Introducing Prof Judith Homberg
What is your role and the role of your institution/group within the CANDY project?
I am leader of work package 2 of the CANDY consortium which is about the establishment of a translational behavioural test battery for mice modeling a genetic neurodevelopmental disorder.
What is your long-term vision for CANDY? What is special about the CANDY project?
CANDY offers a framework to link animal and human data. While humans are the best model for themselves, animal models allow more detailed investigation of mechanisms by controlling genetic and environmental factors and allowing invasive brain studies. By testing mice and preschoolers with a developmental delay in a comparable behavioural test battery, we not only advance the mechanistic understanding of the developmental changes in the preschoolers, but also enrich science with the availability of a validated translational test battery.
What are the key-findings of your group gained within the CANDY project so far?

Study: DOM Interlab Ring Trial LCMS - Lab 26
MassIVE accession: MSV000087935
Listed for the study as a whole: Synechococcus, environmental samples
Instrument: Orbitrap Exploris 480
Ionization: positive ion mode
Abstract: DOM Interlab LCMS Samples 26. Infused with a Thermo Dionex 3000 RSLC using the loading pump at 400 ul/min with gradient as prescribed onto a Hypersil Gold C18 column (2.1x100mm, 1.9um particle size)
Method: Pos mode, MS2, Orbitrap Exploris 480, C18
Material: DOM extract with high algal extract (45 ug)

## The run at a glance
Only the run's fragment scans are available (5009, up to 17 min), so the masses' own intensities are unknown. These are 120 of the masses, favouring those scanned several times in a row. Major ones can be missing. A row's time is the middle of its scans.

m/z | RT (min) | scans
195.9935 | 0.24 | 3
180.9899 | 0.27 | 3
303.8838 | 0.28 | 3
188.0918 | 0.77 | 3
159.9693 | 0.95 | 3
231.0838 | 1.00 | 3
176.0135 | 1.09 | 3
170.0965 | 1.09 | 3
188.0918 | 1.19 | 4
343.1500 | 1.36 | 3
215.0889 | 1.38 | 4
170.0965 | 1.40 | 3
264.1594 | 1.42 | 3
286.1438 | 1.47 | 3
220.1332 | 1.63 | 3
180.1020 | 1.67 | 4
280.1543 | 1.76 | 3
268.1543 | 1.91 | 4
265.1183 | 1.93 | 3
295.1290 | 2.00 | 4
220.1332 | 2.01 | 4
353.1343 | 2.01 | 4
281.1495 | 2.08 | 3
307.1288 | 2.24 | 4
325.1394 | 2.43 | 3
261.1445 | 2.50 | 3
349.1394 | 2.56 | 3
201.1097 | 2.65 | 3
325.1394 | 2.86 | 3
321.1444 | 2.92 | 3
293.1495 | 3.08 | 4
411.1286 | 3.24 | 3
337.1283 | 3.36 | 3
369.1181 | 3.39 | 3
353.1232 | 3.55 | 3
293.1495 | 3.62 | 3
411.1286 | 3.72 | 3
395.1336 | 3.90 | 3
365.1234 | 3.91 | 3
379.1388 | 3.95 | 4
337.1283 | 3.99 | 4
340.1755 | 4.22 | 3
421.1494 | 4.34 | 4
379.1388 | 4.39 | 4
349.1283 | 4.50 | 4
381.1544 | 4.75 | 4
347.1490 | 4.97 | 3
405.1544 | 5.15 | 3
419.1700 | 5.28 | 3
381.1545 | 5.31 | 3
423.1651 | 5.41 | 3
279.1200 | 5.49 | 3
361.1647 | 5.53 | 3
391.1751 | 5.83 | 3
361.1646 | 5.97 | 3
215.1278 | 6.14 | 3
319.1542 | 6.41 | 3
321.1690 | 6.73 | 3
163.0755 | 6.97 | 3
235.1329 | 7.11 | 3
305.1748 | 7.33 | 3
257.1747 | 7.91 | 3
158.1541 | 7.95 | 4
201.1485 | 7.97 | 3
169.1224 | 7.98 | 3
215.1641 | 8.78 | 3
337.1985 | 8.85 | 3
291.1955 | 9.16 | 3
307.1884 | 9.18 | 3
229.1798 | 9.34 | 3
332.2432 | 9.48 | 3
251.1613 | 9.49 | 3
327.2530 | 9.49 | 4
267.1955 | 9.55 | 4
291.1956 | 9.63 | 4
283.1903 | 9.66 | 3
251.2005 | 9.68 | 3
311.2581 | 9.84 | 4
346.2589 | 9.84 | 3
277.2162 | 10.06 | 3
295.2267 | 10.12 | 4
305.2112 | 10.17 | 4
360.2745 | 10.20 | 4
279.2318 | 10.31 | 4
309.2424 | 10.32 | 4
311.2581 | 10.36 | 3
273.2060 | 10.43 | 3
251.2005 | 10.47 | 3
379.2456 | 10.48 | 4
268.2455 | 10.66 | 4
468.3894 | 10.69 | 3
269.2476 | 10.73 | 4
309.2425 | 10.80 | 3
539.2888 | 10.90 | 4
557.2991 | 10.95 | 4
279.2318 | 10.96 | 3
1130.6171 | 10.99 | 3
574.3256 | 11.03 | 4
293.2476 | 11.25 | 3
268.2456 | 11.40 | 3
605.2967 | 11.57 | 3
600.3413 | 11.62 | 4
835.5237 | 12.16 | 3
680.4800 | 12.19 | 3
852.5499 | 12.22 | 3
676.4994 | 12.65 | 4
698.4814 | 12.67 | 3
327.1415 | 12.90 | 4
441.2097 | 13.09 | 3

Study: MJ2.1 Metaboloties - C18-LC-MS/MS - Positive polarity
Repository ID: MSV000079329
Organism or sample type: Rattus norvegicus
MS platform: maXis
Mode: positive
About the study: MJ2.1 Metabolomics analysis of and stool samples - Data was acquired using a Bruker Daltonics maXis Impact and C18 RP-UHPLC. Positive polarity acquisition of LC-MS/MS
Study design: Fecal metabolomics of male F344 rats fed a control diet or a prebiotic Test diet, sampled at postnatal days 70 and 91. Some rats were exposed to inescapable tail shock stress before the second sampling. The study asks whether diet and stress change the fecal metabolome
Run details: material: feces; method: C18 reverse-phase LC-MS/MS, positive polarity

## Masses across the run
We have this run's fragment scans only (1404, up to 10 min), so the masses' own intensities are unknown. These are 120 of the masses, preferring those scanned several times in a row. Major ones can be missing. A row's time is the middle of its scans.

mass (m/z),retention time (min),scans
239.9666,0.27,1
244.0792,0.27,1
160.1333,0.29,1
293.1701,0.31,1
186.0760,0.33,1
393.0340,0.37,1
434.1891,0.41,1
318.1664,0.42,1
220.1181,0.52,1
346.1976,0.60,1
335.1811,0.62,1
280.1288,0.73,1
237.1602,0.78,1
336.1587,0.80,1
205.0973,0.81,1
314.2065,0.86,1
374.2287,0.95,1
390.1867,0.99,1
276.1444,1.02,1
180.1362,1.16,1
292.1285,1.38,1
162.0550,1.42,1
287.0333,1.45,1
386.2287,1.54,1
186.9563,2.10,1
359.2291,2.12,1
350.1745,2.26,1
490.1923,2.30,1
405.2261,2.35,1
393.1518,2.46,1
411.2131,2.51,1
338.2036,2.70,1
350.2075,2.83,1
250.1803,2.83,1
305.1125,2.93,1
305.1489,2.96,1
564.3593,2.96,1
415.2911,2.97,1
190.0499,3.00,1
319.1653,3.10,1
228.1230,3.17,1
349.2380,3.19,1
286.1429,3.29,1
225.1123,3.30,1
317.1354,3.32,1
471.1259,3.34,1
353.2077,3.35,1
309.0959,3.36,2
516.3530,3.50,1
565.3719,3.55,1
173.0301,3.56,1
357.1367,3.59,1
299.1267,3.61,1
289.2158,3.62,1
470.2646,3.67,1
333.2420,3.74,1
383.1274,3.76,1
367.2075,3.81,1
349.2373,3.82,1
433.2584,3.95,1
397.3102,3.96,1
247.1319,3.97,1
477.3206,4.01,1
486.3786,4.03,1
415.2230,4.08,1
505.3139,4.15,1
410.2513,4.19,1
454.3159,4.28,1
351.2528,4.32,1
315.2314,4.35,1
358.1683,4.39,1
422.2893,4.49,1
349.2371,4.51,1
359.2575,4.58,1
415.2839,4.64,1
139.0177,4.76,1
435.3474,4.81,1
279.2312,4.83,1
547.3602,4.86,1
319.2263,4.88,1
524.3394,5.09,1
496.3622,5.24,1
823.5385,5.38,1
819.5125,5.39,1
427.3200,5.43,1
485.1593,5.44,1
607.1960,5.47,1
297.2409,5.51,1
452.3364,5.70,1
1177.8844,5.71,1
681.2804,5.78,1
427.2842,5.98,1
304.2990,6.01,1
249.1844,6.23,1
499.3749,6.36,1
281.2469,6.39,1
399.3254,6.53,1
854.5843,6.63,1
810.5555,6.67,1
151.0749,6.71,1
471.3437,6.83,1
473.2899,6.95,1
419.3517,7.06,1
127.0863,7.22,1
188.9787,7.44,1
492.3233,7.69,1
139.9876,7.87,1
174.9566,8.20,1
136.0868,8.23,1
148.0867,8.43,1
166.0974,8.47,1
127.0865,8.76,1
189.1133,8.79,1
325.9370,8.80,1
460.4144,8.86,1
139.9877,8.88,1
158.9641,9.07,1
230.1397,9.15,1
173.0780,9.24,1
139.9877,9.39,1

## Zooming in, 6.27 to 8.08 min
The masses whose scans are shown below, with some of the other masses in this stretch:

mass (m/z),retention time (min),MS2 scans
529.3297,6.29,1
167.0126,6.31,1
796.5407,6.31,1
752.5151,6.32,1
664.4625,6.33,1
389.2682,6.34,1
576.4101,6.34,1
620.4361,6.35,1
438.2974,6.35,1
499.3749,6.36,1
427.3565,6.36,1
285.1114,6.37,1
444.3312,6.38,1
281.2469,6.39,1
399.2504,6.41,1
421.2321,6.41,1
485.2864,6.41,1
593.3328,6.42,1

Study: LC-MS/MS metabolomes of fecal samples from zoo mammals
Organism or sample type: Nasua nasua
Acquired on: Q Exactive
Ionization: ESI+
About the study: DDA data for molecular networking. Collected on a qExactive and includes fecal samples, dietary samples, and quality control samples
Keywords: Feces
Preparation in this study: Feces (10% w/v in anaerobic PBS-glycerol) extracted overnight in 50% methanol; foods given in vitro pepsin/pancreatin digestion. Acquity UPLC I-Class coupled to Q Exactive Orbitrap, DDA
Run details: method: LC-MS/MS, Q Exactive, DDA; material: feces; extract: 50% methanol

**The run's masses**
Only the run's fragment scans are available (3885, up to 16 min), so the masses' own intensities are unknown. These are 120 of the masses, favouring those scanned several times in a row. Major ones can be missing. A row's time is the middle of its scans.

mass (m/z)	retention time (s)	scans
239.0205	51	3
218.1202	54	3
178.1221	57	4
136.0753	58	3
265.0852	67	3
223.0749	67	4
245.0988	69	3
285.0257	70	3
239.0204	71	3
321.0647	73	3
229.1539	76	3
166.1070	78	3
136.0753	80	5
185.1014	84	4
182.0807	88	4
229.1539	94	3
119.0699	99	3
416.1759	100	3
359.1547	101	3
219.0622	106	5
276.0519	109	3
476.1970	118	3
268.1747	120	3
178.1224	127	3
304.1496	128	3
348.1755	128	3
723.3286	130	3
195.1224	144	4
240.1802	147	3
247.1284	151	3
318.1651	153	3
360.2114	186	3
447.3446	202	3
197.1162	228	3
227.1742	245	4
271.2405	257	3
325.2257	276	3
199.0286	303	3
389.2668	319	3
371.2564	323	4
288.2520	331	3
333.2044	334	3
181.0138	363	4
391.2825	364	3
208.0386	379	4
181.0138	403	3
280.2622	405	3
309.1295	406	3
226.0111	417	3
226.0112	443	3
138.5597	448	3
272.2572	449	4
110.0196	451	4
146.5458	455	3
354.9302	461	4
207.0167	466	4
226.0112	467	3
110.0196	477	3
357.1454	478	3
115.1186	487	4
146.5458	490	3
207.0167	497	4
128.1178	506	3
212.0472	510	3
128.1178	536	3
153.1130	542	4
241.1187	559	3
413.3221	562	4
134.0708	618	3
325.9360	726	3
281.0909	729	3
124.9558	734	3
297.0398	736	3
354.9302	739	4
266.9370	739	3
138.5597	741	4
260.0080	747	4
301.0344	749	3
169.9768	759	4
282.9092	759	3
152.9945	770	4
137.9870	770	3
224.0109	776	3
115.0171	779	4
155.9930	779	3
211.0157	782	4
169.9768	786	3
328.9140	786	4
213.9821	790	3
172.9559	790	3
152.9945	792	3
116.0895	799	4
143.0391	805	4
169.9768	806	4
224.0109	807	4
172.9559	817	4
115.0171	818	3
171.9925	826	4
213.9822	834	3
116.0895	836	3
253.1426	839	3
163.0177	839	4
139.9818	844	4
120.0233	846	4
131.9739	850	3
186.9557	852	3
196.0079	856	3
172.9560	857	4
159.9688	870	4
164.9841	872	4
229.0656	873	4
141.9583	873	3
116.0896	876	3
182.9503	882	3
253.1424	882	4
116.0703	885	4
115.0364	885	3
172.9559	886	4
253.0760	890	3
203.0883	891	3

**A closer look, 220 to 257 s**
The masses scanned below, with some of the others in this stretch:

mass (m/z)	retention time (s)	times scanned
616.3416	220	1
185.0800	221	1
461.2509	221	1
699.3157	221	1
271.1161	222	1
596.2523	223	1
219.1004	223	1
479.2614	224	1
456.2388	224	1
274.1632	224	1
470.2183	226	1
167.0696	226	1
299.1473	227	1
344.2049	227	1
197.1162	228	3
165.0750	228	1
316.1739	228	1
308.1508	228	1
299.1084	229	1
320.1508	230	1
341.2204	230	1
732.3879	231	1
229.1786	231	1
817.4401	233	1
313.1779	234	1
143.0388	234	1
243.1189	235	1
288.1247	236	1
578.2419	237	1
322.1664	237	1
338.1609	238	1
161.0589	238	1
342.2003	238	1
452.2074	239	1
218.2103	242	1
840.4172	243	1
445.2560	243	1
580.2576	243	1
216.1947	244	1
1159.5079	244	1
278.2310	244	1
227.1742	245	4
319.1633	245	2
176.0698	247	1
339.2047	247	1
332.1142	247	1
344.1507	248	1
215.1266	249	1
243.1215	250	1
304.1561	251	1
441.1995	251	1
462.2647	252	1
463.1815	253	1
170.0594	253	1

We have found so far that mice with a genetic mutation, modeling the so-called Phelan McDermid Syndrome, exhibits changes in glutamate system components in synapses in the brain (the hippocampus and prefrontal cortex) in males but not females. The male but not female mice also show during adolescence and adulthood changes in blood plasma cytokines levels, suggesting that inflammation plays a role in the altered development of the mice. Currently the mice are being tested in the behavioural test battery followed by magnetic resonance imaging in order to link behavioural changes to changes in brain connectivity
Your reading suggestion?
“Bridging the translational gap: What can synaptopathies tell us about autism?” Molloy CJ, Cooke J, Gatford NJF, Rivera Olvera A, Avazzadeh S, Homberg J, Grandjean J, Fernandes C, Shen S, Loth E, Srivastava8 DP, Gallagher L; Frontiers in Molecular Neuroscience.
In this review consortium members set out the different models that are existing to study synaptopathies. Synaptopathies are maladaptive changes in the functioning of synapses caused by genetic factors linked to developmental disorders like the Phelan McDermid syndrome. The readouts of the different models are compared, and similarities and dissimilarities are being discussed. This paper provides insight into the translational potential of models in the context of developmental disorders